While the Taliban insisted they would ban narcotic production, major seizures in the region indicate the trade hasn’t missed a beat.
After seizing power in Afghanistan in mid-August, the Taliban insisted they would ban the production, trafficking and use of illicit drugs. “We will not have any narcotics produced,” said spokesman Zabihullah Mujahid at his first press conference in Kabul.
But opium cultivation has continued and major drug seizures in regional countries suggest the trade is alive and well. It’s “business as usual" said David Mansfield, an independent researcher on illicit economies.
Afghanistan is the world’s largest opium producer, accounting for 85 percent of the global total in 2020. It also produces significant amounts of cannabis and increasingly manufactures methamphetamine using the local ephedra plant.
The United Nations Office on Drugs and Crime (UNODC) reported last week that opium production in Afghanistan had increased by 8 percent in 2021, although the area under poppy cultivation shrank.
The report also warned that the drugs trade could get a further boost from the collapse of Afghanistan’s economy: “The current contraction of licit economic opportunities makes households even more vulnerable to engaging in illicit activities.”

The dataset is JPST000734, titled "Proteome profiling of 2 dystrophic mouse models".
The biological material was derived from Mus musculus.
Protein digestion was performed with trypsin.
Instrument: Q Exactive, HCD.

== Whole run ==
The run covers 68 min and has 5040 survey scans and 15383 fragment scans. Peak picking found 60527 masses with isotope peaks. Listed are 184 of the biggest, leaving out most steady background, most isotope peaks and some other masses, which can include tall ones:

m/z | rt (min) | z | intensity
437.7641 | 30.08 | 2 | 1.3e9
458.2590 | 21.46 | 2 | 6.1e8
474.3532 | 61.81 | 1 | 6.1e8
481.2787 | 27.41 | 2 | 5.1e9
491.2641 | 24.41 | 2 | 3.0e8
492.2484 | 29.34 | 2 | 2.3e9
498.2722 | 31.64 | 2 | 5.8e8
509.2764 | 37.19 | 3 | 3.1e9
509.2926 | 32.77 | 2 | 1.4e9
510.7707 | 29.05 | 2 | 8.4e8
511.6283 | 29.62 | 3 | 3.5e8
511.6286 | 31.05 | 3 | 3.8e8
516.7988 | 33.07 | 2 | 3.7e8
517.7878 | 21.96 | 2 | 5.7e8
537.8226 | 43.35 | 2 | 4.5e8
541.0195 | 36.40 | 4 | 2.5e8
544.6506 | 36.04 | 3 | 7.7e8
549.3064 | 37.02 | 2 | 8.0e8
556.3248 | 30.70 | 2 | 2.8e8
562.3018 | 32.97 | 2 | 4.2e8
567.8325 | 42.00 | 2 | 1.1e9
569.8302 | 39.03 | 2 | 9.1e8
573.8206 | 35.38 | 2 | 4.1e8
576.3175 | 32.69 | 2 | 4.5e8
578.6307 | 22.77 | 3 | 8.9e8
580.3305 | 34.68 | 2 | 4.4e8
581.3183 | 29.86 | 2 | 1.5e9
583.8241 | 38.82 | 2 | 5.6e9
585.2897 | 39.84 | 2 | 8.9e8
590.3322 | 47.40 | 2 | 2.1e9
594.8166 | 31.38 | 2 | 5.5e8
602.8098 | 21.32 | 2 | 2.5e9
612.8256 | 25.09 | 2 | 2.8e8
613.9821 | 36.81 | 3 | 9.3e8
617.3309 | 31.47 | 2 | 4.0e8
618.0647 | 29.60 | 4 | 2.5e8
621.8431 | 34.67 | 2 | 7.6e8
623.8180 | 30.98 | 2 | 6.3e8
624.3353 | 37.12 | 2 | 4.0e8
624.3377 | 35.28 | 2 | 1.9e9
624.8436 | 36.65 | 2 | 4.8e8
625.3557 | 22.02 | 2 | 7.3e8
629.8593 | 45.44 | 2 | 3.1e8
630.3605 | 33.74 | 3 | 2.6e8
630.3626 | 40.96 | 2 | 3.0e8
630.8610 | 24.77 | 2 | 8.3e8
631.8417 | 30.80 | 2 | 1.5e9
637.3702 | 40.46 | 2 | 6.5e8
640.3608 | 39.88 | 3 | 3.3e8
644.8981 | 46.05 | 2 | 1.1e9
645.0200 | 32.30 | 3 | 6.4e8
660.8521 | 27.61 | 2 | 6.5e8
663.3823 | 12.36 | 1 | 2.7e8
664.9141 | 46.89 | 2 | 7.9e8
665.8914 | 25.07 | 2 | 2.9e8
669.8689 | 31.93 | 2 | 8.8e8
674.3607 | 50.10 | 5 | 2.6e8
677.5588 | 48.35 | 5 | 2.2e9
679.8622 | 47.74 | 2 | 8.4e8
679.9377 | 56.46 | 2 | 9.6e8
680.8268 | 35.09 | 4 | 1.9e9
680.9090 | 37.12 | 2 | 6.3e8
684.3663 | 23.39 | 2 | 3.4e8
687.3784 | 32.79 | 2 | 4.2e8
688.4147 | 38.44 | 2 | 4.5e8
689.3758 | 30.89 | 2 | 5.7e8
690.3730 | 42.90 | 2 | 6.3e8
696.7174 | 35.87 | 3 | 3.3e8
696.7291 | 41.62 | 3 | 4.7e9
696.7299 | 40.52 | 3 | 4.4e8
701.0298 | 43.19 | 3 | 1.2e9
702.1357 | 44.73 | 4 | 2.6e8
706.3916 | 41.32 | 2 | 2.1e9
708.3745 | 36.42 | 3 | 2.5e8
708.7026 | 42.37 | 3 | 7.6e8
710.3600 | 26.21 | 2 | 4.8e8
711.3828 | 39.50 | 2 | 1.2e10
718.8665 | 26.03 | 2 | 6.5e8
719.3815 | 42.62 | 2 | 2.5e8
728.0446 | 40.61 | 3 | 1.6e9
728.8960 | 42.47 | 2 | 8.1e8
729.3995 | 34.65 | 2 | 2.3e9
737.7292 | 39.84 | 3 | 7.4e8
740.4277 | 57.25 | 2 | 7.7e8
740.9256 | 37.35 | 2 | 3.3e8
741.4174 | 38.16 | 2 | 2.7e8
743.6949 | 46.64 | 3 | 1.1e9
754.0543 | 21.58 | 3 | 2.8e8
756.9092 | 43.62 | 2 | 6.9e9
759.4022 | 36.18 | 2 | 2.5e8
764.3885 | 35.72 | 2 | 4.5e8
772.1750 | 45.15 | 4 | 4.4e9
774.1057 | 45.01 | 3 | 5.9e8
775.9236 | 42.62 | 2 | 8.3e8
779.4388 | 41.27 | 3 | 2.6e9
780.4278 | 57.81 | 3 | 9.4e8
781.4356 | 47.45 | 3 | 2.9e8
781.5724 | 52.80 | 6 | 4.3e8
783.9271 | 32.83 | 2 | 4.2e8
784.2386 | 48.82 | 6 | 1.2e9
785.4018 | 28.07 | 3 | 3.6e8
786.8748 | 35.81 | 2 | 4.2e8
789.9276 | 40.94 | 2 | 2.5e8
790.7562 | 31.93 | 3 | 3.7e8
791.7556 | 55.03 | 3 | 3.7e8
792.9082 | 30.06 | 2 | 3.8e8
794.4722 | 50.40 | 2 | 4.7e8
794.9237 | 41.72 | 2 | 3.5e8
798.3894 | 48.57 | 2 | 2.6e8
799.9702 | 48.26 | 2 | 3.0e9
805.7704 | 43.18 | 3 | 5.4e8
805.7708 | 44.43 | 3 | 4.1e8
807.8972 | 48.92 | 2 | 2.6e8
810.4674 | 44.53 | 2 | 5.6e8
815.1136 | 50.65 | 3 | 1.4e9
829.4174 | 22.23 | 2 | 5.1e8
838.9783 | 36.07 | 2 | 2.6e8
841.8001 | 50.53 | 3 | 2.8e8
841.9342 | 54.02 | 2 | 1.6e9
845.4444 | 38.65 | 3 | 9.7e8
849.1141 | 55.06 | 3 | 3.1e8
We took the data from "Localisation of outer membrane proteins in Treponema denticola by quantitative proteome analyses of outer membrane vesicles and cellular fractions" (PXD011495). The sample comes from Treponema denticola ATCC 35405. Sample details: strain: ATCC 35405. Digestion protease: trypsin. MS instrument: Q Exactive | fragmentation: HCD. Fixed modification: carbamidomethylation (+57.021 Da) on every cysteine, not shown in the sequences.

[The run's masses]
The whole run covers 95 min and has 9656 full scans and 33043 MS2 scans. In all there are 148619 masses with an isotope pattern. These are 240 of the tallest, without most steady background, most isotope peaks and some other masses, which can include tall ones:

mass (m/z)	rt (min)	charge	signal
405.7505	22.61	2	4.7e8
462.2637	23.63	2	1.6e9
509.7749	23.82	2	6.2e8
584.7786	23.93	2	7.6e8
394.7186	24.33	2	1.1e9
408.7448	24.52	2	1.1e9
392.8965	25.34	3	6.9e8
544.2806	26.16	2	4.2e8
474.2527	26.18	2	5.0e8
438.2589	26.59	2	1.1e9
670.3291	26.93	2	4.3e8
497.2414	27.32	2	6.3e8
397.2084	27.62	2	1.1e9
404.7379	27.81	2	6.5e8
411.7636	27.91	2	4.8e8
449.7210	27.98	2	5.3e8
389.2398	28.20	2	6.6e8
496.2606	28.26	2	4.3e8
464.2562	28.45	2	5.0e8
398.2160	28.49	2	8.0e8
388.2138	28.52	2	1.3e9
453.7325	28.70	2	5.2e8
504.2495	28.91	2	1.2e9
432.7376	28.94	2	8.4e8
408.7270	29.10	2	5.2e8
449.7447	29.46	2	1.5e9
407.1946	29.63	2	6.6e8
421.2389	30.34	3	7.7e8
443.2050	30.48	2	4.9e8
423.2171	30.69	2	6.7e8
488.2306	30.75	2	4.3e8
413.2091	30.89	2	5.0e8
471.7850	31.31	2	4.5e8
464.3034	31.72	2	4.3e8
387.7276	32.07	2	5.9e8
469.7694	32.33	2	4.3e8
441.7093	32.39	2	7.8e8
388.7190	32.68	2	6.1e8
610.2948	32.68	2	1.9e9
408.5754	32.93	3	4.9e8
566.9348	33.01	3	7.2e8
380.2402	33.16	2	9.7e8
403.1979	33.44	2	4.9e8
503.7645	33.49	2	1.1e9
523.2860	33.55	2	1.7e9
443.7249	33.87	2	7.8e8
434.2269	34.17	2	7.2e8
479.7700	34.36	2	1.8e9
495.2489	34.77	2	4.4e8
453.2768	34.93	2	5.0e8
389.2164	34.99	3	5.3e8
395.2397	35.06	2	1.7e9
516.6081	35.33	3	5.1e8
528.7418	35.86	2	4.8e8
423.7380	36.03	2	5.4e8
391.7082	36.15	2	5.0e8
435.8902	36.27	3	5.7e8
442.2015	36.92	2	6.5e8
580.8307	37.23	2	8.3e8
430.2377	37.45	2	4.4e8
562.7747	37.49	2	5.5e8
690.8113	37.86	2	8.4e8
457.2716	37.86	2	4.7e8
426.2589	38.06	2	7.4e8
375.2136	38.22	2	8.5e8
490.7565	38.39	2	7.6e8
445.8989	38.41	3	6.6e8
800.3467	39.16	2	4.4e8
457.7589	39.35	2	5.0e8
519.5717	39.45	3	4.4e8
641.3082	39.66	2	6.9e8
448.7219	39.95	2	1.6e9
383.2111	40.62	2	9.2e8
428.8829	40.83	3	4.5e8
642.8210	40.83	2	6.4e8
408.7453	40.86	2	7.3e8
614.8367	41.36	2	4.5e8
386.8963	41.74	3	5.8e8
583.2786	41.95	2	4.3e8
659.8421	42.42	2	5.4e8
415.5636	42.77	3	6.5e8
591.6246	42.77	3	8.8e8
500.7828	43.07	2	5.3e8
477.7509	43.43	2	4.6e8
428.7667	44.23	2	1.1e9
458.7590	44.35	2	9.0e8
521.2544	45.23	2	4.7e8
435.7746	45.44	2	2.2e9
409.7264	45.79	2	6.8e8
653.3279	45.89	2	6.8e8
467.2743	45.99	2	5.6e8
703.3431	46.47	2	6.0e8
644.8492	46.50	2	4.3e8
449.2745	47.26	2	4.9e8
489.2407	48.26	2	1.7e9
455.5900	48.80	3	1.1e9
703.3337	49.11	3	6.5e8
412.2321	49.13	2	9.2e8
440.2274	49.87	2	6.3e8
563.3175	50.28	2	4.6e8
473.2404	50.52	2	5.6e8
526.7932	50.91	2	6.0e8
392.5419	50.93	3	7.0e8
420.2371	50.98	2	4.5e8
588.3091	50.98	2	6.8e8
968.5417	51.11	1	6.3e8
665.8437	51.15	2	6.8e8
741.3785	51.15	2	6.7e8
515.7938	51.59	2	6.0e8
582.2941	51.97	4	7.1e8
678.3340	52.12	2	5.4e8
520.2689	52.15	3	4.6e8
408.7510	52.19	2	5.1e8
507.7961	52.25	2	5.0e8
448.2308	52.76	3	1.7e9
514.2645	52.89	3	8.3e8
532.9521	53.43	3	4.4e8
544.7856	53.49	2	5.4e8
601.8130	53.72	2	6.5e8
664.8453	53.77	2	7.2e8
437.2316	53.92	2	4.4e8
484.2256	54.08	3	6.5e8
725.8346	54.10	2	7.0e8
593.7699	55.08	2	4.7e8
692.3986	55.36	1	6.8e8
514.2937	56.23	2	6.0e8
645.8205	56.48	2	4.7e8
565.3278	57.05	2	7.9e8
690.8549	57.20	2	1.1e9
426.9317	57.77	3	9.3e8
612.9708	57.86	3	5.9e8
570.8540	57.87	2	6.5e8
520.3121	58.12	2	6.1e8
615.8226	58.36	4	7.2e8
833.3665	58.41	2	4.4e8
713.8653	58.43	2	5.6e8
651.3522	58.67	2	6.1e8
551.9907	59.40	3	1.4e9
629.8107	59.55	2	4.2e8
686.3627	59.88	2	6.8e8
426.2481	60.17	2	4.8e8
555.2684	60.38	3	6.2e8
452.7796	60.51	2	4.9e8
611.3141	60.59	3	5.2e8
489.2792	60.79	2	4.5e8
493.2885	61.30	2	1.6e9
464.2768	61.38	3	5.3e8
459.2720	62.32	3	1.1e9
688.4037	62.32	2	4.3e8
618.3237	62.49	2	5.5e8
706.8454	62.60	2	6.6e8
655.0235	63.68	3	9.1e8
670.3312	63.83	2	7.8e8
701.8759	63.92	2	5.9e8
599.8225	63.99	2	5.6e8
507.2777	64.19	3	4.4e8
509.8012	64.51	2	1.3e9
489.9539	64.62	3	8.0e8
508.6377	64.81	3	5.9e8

The withdrawal of foreign aid combined with drought, sanctions and Covid-19 have greatly exacerbated the country’s humanitarian crisis, with more than half of the population facing acute food insecurity this winter, according to the World Food Programme.
In these desperate circumstances, farmers have little choice but to grow opium, which requires less water than legal crops and can still be trafficked out of the country even if borders are closed.
Production is reportedly ongoing in the major poppy-growing provinces of Helmand and Kandahar, with traders operating openly. Prices are back to normal after a brief spike following the Taliban takeover in August, Mansfield told TRT World.
Despite vowing to ban drugs, spokesman Zabihullah Mujahid recently announced that the Taliban had no plan to eradicate poppy cultivation. “Our people are going through economic crisis, and stopping people from their only means of income is not a good idea,” he said.
Trafficking continues along various long-established smuggling routes: the ‘Balkan Route’, through Iran and Turkey; the ‘Northern Route’, through Central Asia and Russia; and the ‘Southern Route’, through Pakistan and the Indian Ocean to Africa
In Tajikistan about 500 kg of narcotics were intercepted in October, one of the biggest amounts of recent years. The Russian foreign ministry said that the “drug threats” were “still a pressing problem for us” claiming “the situation has not changed”.